China’s rapidly aging society and plunging birth rate poses a host of challenges for its leaders, including a shrinking number of young workers and an increasingly unstable pension system. Beijing is steadily pivoting toward pro-natalism as a strategy to mitigate these risks. In 2016, the Chinese government scrapped its harsh one-child policy, and in 2021 it began introducing policies aimed at actively encouraging childbearing. The experience of China’s East Asian neighbors, however, indicates that such measures are unlikely to succeed in raising fertility rates. And the Chinese Communist Party’s re-embrace of traditional gender norms under General Secretary Xi Jinping is likely to turn the clock back on women’s rights by decades and exacerbate root causes of China’s cratering birth rates.

China’s Military: More Than A Match For America?

Sandboxx News

China’s military is on the rise. Just how much of a threat is that rise to the U.S. military, the most powerful force on Earth today? Late last year, the Pentagon released its annual report on China and its military power. The almost 200-page document analyzes the Chinese military’s strides in the past year in its bid to make the jump from a regional power to a superpower with global aspirations.

The annual report offers a baseline assessment of the Chinese military and how it modernized throughout 2020, emphasizing the Chinese military’s maritime, air, cyber, space and counter-space, and nuclear capabilities alongside Beijing’s ability to conduct joint, long-range precision strikes. In light of the COVID-19 pandemic, the Pentagon has also included a section on Chinese biological and chemical warfare capabilities for the first time.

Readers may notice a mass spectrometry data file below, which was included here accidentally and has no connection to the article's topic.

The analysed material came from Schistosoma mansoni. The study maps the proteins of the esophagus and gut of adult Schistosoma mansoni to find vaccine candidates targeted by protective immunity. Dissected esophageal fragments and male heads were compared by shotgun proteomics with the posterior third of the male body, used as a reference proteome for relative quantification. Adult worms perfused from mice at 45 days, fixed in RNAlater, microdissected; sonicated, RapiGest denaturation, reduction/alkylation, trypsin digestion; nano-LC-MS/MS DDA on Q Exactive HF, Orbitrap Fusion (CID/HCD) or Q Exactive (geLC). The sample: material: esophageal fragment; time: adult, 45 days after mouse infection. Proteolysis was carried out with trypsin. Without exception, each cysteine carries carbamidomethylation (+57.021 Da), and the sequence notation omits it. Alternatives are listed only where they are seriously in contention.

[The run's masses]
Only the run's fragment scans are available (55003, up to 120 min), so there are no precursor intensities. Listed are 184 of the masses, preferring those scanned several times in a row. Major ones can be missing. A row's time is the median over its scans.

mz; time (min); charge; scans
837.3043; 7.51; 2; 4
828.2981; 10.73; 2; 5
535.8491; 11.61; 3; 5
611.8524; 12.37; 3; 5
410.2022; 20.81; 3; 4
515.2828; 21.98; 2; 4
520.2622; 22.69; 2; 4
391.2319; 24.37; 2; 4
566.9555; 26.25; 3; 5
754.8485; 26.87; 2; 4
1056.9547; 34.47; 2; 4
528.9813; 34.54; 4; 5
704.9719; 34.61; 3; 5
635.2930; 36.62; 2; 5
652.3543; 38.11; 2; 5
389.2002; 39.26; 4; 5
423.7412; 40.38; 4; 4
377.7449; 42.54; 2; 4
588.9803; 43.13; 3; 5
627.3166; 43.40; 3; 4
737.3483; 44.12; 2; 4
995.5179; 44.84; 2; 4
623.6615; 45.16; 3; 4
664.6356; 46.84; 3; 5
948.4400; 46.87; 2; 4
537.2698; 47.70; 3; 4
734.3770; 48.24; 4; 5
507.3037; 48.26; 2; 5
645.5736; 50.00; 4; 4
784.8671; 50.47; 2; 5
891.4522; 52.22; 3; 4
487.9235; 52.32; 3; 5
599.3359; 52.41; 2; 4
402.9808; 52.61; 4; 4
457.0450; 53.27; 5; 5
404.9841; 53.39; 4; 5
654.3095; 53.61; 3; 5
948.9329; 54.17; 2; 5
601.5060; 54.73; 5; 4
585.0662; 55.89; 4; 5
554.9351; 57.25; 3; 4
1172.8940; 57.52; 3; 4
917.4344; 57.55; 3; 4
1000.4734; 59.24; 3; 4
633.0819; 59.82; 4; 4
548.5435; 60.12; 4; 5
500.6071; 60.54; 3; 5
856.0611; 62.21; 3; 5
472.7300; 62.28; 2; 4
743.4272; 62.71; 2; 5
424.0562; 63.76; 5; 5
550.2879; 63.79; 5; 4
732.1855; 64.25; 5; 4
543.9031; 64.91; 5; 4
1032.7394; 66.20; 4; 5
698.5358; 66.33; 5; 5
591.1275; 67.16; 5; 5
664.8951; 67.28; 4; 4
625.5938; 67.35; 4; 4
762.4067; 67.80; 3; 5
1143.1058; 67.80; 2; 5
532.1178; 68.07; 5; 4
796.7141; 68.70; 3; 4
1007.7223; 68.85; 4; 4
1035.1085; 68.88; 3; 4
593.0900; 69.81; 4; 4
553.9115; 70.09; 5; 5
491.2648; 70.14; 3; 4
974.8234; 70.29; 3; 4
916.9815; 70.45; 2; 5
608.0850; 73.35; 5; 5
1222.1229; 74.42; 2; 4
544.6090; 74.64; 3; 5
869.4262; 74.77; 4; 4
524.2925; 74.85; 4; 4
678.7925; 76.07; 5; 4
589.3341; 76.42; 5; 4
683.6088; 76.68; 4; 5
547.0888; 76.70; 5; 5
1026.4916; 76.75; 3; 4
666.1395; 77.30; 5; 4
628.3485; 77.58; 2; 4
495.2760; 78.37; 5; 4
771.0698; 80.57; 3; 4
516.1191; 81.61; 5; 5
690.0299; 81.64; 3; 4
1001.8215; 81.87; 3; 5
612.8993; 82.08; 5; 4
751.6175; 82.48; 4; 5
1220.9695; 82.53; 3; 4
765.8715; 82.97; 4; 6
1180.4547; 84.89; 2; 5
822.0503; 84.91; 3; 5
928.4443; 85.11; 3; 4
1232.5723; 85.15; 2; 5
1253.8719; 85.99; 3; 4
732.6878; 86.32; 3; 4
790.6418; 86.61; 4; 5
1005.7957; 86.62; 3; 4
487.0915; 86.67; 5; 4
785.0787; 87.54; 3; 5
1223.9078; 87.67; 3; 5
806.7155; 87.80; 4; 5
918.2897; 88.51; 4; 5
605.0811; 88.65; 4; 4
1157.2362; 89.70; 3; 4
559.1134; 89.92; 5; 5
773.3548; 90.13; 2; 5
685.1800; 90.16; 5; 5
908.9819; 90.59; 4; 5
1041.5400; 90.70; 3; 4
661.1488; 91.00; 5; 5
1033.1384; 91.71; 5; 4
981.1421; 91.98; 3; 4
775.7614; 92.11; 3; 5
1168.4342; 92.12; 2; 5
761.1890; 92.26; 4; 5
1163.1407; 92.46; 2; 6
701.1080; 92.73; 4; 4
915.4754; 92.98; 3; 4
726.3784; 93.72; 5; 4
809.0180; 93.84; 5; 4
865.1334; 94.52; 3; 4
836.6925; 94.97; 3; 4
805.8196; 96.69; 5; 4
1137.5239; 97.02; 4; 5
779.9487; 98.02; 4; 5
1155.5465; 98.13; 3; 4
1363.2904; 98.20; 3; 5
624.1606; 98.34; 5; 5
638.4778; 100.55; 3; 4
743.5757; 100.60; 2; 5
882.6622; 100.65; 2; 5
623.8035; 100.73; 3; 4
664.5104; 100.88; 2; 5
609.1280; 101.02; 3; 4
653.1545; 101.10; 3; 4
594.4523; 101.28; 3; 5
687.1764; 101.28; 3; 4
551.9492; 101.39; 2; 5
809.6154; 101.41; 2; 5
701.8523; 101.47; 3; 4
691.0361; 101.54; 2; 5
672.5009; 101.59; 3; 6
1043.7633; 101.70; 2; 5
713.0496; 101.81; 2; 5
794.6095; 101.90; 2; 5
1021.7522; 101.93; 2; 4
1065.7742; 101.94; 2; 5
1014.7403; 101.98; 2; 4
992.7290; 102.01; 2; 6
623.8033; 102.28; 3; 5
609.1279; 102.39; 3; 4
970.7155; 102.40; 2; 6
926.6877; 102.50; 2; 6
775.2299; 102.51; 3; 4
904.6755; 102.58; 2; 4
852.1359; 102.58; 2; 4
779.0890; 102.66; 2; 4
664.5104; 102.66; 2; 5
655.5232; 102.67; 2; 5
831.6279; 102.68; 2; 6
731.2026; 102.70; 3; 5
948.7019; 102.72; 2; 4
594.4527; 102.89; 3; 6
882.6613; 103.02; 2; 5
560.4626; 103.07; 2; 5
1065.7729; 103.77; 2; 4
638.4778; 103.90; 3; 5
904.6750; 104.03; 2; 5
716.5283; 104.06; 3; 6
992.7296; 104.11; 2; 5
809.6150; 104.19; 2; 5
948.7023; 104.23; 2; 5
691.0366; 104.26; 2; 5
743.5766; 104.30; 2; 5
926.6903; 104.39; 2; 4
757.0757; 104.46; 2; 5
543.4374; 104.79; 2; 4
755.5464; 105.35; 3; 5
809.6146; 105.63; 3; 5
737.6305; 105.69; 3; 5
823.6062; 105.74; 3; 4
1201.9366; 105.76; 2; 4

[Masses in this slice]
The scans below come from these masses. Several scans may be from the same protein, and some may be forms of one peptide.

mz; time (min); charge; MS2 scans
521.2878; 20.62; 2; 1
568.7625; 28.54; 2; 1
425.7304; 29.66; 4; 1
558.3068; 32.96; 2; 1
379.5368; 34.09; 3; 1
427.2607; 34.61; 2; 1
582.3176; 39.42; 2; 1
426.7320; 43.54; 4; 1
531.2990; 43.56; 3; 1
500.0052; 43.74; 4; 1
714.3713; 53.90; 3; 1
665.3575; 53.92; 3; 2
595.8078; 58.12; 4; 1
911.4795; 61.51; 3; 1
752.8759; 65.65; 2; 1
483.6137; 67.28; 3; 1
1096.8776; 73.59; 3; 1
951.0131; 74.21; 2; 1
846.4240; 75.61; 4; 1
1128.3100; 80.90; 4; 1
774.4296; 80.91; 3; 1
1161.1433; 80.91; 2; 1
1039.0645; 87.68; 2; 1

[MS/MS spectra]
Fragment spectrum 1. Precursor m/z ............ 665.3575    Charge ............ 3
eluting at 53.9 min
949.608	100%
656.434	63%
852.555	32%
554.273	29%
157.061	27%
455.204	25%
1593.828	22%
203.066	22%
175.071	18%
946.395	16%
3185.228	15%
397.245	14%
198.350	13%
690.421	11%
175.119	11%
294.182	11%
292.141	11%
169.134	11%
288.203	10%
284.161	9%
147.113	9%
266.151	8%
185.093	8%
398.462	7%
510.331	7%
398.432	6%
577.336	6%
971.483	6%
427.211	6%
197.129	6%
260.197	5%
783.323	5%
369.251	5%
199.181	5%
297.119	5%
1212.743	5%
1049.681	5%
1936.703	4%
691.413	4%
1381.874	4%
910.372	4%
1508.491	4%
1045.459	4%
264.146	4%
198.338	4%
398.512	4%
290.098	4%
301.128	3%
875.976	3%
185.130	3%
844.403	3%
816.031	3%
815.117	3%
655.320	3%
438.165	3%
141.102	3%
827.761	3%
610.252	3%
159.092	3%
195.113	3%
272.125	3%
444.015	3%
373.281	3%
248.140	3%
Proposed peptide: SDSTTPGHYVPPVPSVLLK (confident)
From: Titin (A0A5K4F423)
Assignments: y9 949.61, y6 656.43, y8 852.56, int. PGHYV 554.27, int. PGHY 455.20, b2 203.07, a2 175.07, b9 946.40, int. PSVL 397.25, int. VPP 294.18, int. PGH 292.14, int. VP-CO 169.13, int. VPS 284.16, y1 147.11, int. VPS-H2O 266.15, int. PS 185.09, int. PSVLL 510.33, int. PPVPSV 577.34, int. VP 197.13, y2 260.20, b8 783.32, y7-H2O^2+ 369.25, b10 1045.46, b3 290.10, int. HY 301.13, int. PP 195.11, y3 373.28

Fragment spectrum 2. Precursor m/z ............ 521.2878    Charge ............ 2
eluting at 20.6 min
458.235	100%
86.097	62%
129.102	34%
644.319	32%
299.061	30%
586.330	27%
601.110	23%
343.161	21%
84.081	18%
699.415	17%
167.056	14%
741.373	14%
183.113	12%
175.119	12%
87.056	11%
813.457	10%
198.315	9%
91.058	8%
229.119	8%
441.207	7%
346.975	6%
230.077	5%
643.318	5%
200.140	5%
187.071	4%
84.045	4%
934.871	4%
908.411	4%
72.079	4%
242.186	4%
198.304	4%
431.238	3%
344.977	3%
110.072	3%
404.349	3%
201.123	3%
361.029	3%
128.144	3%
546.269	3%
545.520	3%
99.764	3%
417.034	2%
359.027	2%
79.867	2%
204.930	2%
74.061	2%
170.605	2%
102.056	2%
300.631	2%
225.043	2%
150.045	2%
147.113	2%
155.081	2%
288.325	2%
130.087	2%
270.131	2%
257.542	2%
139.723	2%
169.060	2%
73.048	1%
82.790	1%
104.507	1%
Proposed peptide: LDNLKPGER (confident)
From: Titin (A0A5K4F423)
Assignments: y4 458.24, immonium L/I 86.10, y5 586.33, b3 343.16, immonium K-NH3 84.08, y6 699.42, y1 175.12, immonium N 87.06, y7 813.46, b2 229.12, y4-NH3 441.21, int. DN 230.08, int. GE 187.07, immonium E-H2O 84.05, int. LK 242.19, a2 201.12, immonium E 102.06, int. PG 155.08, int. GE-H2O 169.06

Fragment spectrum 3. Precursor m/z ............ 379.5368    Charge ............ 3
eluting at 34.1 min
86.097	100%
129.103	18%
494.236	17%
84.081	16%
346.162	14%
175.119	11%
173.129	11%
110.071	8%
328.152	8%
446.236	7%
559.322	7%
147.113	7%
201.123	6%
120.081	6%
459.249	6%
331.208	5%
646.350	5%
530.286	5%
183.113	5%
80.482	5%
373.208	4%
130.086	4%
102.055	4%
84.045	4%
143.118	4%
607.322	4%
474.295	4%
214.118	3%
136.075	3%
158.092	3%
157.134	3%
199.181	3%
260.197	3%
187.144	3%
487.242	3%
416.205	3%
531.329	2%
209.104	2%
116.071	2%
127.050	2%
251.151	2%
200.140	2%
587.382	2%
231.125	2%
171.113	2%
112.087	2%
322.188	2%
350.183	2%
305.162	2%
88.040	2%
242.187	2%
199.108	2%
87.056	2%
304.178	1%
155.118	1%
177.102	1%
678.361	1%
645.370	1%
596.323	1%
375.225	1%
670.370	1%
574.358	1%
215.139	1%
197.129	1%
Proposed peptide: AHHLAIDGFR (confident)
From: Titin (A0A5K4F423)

The War in Ukraine Calls for a Reset of Biden’s Foreign Policy

Matthew Duss

“The invasion of Ukraine is a paradigm shift on the scale of 9/11,” British Foreign Minister Liz Truss told an audience in Washington on March 10. “How we respond today will set the pattern for this new era.”

Truss’s comments capture the prevailing view in Washington. A member of Congress remarked days later, “You’d have to go back to 9/11 to see such a unified commitment.” Considering how that post-9/11 unity was put to use, its invocation now should be viewed more as a warning than as encouragement. The United States and its allies made many disastrously wrong choices in the wake of 9/11, choices that had far-reaching consequences: the declaration of a global “war on terror,” the decision to turn the initial military intervention in Afghanistan into a long-term state-building operation, the invasion of Iraq, a worldwide campaign of kidnapping, torture, and assassination, to name a few. With those mistakes and abuses in mind, the United States must tread carefully as it responds to this new geopolitical turning point. It is desperately important that it makes the right choices this time around.